What makes a good longwall operator?

WILLS on Walls: I started my mining career in 1974 in Yorkshire.
What makes a good longwall operator? What makes a good longwall operator? What makes a good longwall operator? What makes a good longwall operator? What makes a good longwall operator?

 

Staff Reporter

Published in the September 2013 Australian Longwall Magazine

I was fortunate enough to have been trained by some vastly experienced coal miners, some of whom commenced their mining careers in the 1930s, well before the advent of hydraulic roof supports and high powered electrical cutting machines.

Back in those days, it was Geordie props, split bars, lids, picks and shovels. “High technology” was compressed air.

In this column I have itemised what would have made a good longwall operator back then and compared it with today’s ideal operator.

The 1940s Northumberland longwall operator

A typical longwall in 1940s Northumberland longwall would be 100 yards long, perhaps 40 inches high, supported by Geordie props (the width of a man’s leg) and steel bars.

The coal face would be undercut by a machine resembling a very large chain saw, followed by boring and firing (blasting) and then the coal would be filled out onto a rubber conveyor belt. The final cycle was to dismantle the conveyor and advance the props and bars. Note: face creep was not an issue.

In those days, the word “geotechnical” had not been invented and any aspect of environmental monitoring or strata control, was executed using the five human senses of touch, smell, hearing, sight and “pit sense” – the latter coupled with “pit craft”

Sound

Before the advent of longwall visual analysis and convergence monitoring, the miners would “listen” to the strata and the wooden props holding up the roof. Wood props were preferred over steel props as they would “talk” under load, providing warning of impending danger. A miner could tap the roof with the wooden shaft of his pick and know if the roof was good or bad.

Smell

The old miners could detect a heating by smell long before the sampling systems would show anything at all.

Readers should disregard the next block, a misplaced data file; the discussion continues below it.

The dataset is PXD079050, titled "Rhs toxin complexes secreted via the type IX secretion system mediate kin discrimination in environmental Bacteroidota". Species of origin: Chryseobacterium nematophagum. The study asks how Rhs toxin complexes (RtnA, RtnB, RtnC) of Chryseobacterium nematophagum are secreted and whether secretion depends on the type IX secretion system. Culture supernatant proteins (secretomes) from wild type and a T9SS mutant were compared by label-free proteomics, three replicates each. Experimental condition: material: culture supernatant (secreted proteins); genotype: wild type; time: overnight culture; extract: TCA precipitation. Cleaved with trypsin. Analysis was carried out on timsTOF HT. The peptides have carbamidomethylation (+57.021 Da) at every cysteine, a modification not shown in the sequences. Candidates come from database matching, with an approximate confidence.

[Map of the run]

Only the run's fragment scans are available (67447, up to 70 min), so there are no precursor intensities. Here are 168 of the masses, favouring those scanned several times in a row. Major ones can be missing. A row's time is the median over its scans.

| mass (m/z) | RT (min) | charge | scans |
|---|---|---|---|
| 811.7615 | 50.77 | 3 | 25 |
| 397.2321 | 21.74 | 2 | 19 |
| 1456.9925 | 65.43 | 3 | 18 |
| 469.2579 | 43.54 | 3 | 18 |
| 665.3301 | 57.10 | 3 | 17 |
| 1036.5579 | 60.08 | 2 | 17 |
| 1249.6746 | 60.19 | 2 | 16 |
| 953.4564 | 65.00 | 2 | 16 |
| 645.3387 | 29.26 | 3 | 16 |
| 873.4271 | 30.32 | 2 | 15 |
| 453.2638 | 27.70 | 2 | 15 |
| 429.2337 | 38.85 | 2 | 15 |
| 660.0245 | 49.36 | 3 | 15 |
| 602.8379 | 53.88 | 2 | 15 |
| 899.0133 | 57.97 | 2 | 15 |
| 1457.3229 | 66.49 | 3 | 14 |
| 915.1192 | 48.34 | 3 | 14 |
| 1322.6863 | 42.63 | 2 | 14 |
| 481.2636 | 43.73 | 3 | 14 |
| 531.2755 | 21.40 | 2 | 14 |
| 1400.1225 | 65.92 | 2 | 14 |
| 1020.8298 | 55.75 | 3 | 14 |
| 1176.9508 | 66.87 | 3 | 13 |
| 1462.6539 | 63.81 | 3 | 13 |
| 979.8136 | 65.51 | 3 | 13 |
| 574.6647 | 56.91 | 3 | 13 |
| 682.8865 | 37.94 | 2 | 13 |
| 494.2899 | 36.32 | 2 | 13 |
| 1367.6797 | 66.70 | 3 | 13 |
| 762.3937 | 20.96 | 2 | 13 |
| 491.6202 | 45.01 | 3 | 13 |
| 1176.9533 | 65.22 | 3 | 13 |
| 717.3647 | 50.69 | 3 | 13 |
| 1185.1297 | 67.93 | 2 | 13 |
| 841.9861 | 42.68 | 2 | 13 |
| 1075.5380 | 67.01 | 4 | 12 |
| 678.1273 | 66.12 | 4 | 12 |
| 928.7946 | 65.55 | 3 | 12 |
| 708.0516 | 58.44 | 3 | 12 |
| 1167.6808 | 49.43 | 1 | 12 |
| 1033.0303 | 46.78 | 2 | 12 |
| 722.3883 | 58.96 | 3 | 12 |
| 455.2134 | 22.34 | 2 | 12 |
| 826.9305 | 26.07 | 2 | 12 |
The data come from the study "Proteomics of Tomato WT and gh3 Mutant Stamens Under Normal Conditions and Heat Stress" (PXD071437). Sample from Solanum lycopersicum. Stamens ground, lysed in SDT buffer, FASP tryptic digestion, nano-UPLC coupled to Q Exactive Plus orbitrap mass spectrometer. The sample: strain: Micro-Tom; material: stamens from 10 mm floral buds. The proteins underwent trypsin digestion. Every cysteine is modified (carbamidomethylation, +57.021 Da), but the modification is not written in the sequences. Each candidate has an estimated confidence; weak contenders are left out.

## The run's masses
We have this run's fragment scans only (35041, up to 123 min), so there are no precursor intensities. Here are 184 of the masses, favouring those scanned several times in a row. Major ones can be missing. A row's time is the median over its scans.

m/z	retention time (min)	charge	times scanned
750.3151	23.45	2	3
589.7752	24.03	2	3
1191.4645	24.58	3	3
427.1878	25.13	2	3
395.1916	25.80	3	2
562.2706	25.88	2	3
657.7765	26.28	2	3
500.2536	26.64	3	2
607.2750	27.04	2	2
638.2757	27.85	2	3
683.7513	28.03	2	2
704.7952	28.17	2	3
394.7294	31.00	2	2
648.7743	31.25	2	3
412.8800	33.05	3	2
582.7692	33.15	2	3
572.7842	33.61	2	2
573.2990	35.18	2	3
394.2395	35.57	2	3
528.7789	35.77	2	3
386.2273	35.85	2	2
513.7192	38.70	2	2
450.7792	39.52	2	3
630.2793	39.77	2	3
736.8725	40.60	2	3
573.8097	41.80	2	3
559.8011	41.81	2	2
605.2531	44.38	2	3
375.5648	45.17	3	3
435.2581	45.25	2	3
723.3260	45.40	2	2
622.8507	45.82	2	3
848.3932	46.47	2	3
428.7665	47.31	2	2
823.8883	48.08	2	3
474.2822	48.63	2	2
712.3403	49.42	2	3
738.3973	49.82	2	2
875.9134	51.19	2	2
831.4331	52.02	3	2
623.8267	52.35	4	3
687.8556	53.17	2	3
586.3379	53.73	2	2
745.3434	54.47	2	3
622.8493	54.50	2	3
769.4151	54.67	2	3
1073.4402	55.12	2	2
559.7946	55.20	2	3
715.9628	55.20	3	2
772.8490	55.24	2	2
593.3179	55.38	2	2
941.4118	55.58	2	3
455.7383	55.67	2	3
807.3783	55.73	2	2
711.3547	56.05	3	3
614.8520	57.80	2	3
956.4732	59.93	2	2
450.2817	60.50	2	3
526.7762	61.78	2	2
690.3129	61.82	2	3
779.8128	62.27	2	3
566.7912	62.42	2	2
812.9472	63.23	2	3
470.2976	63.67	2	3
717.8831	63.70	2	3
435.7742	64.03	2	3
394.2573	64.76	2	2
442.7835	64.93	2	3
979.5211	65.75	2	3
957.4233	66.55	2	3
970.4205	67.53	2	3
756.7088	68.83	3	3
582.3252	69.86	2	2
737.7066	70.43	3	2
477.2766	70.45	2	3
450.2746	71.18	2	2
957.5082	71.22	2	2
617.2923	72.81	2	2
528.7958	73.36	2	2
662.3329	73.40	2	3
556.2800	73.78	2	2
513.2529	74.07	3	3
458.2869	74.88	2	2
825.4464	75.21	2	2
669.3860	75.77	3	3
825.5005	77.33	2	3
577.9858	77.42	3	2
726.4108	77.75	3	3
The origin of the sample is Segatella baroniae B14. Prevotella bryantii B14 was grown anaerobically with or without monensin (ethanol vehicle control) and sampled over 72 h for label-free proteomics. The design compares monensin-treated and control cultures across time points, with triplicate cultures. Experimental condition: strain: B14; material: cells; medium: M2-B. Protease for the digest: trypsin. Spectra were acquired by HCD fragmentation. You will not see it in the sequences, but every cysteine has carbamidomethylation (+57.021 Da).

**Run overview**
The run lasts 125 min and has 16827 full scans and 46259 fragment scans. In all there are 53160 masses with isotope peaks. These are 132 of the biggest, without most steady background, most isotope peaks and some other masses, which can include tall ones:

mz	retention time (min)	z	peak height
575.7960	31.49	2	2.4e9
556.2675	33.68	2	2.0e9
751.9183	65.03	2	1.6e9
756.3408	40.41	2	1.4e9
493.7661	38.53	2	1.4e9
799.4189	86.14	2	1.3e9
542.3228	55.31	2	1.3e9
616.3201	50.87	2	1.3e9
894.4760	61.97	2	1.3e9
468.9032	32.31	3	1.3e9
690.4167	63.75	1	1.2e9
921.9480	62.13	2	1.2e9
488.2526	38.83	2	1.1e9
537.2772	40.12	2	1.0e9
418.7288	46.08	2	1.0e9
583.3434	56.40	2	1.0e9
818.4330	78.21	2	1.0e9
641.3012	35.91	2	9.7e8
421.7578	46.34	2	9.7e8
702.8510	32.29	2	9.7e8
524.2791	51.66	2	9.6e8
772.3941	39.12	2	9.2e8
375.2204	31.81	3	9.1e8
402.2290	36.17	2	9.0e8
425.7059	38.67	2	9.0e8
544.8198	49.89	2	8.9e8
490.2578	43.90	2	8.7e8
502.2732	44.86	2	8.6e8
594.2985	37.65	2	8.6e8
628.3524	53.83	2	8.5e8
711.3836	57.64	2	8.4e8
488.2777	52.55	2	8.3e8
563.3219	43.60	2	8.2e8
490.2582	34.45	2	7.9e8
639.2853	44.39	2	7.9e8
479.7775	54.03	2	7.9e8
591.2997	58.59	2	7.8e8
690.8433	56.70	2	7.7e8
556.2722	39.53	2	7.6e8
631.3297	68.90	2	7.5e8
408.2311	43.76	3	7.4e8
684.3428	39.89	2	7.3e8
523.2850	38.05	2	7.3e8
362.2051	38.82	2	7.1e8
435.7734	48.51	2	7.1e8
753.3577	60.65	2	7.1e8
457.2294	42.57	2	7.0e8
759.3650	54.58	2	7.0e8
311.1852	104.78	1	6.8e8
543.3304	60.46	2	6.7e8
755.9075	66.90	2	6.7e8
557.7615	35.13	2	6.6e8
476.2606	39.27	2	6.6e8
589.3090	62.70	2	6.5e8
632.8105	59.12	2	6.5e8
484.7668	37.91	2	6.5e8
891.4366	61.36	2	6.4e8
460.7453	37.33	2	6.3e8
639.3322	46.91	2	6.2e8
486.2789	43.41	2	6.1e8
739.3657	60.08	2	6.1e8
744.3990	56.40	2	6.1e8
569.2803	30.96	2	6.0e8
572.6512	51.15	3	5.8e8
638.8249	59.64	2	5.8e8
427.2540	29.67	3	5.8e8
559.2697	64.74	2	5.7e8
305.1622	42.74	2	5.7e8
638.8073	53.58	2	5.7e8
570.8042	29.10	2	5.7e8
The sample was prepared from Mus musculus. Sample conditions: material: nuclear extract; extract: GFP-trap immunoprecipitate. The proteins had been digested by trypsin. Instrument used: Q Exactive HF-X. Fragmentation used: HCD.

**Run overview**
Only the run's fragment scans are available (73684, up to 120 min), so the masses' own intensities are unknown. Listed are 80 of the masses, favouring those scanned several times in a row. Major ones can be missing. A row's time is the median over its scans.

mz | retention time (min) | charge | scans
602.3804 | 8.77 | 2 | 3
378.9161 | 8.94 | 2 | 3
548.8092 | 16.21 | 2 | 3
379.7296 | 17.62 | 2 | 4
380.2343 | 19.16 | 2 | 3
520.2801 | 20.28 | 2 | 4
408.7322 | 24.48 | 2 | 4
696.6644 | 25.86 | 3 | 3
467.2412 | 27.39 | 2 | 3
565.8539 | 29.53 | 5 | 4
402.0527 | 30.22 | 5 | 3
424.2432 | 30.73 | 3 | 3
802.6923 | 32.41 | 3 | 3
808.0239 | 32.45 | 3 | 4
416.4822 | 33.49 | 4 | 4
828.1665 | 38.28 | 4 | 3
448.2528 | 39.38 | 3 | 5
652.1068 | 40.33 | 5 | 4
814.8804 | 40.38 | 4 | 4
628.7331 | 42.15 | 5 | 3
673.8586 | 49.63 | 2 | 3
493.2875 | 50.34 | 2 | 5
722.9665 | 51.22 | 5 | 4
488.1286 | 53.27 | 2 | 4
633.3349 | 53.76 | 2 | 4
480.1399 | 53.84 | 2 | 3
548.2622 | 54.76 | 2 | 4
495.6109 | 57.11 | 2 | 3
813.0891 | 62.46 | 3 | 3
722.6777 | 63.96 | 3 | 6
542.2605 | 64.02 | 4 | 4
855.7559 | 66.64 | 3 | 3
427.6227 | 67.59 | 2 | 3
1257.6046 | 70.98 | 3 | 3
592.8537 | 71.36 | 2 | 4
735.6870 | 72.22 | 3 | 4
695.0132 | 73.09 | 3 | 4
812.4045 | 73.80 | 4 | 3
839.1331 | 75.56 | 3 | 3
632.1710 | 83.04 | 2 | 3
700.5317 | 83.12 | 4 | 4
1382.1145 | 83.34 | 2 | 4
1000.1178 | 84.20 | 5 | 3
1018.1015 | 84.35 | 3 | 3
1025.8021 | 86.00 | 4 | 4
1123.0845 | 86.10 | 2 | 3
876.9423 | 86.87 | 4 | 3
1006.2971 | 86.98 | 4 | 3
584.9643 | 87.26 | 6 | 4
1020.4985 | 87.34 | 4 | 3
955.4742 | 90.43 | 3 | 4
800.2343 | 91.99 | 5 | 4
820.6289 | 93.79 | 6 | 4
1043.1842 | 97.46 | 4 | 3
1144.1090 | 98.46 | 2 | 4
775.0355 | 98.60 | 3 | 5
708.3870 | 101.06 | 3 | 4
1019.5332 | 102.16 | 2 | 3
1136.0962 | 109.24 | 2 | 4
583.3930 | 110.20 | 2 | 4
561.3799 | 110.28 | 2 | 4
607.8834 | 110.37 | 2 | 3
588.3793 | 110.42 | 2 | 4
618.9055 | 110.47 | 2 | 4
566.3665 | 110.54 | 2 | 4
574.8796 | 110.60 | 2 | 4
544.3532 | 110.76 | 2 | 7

I worked with a safety engineer in Yorkshire who “sniffed out” heatings weeks before there was scientific evidence and yes, he was well endowed with facial features that were an inspiration for the space shuttle.

There will be a handful of people reading this who will remember Peter Jerenik.

Sight

Looking at the condition of the roof, the ribs and the floor would indicate the pressures being exerted on the working coal face. Another sign was the sap being squeezed out of timber chocks. The partings and breaks in the coal would expose the hidden perils that lay beyond the next web of coal.

Touch

An old deputy would tap the roof and sides with his stick and “feel” for breaks, while listening for the hollow note that could indicate an impending roof collapse. Changes in pressure and direction of the air might indicate a distant goaf fall, or something far worse.

Pit sense

I define this as “awareness” of the mining environment and the ability to respond to the mining challenges and the constant potential dangers.

Pit craft

These are the skills handed down from generation to generation of coal miners. Not all coal miners possessed pit sense or pit craft but the ones that did were as skilled and as talented as any engineer, tradesman or artist that I have met.

In the “old days” (right up until the 1980s in fact) roof cavities were timbered up by miners working inside huge cavities in unsupported ground. Timbering of cavities required great skill but it was highly dangerous and often lethal. This is one skill I am pleased is no longer employed in our coal mines.

Today’s longwall operator

Today’s longwall operators may be a world away from the hand-hewn faces of the past, the only common feature being the coal seam itself.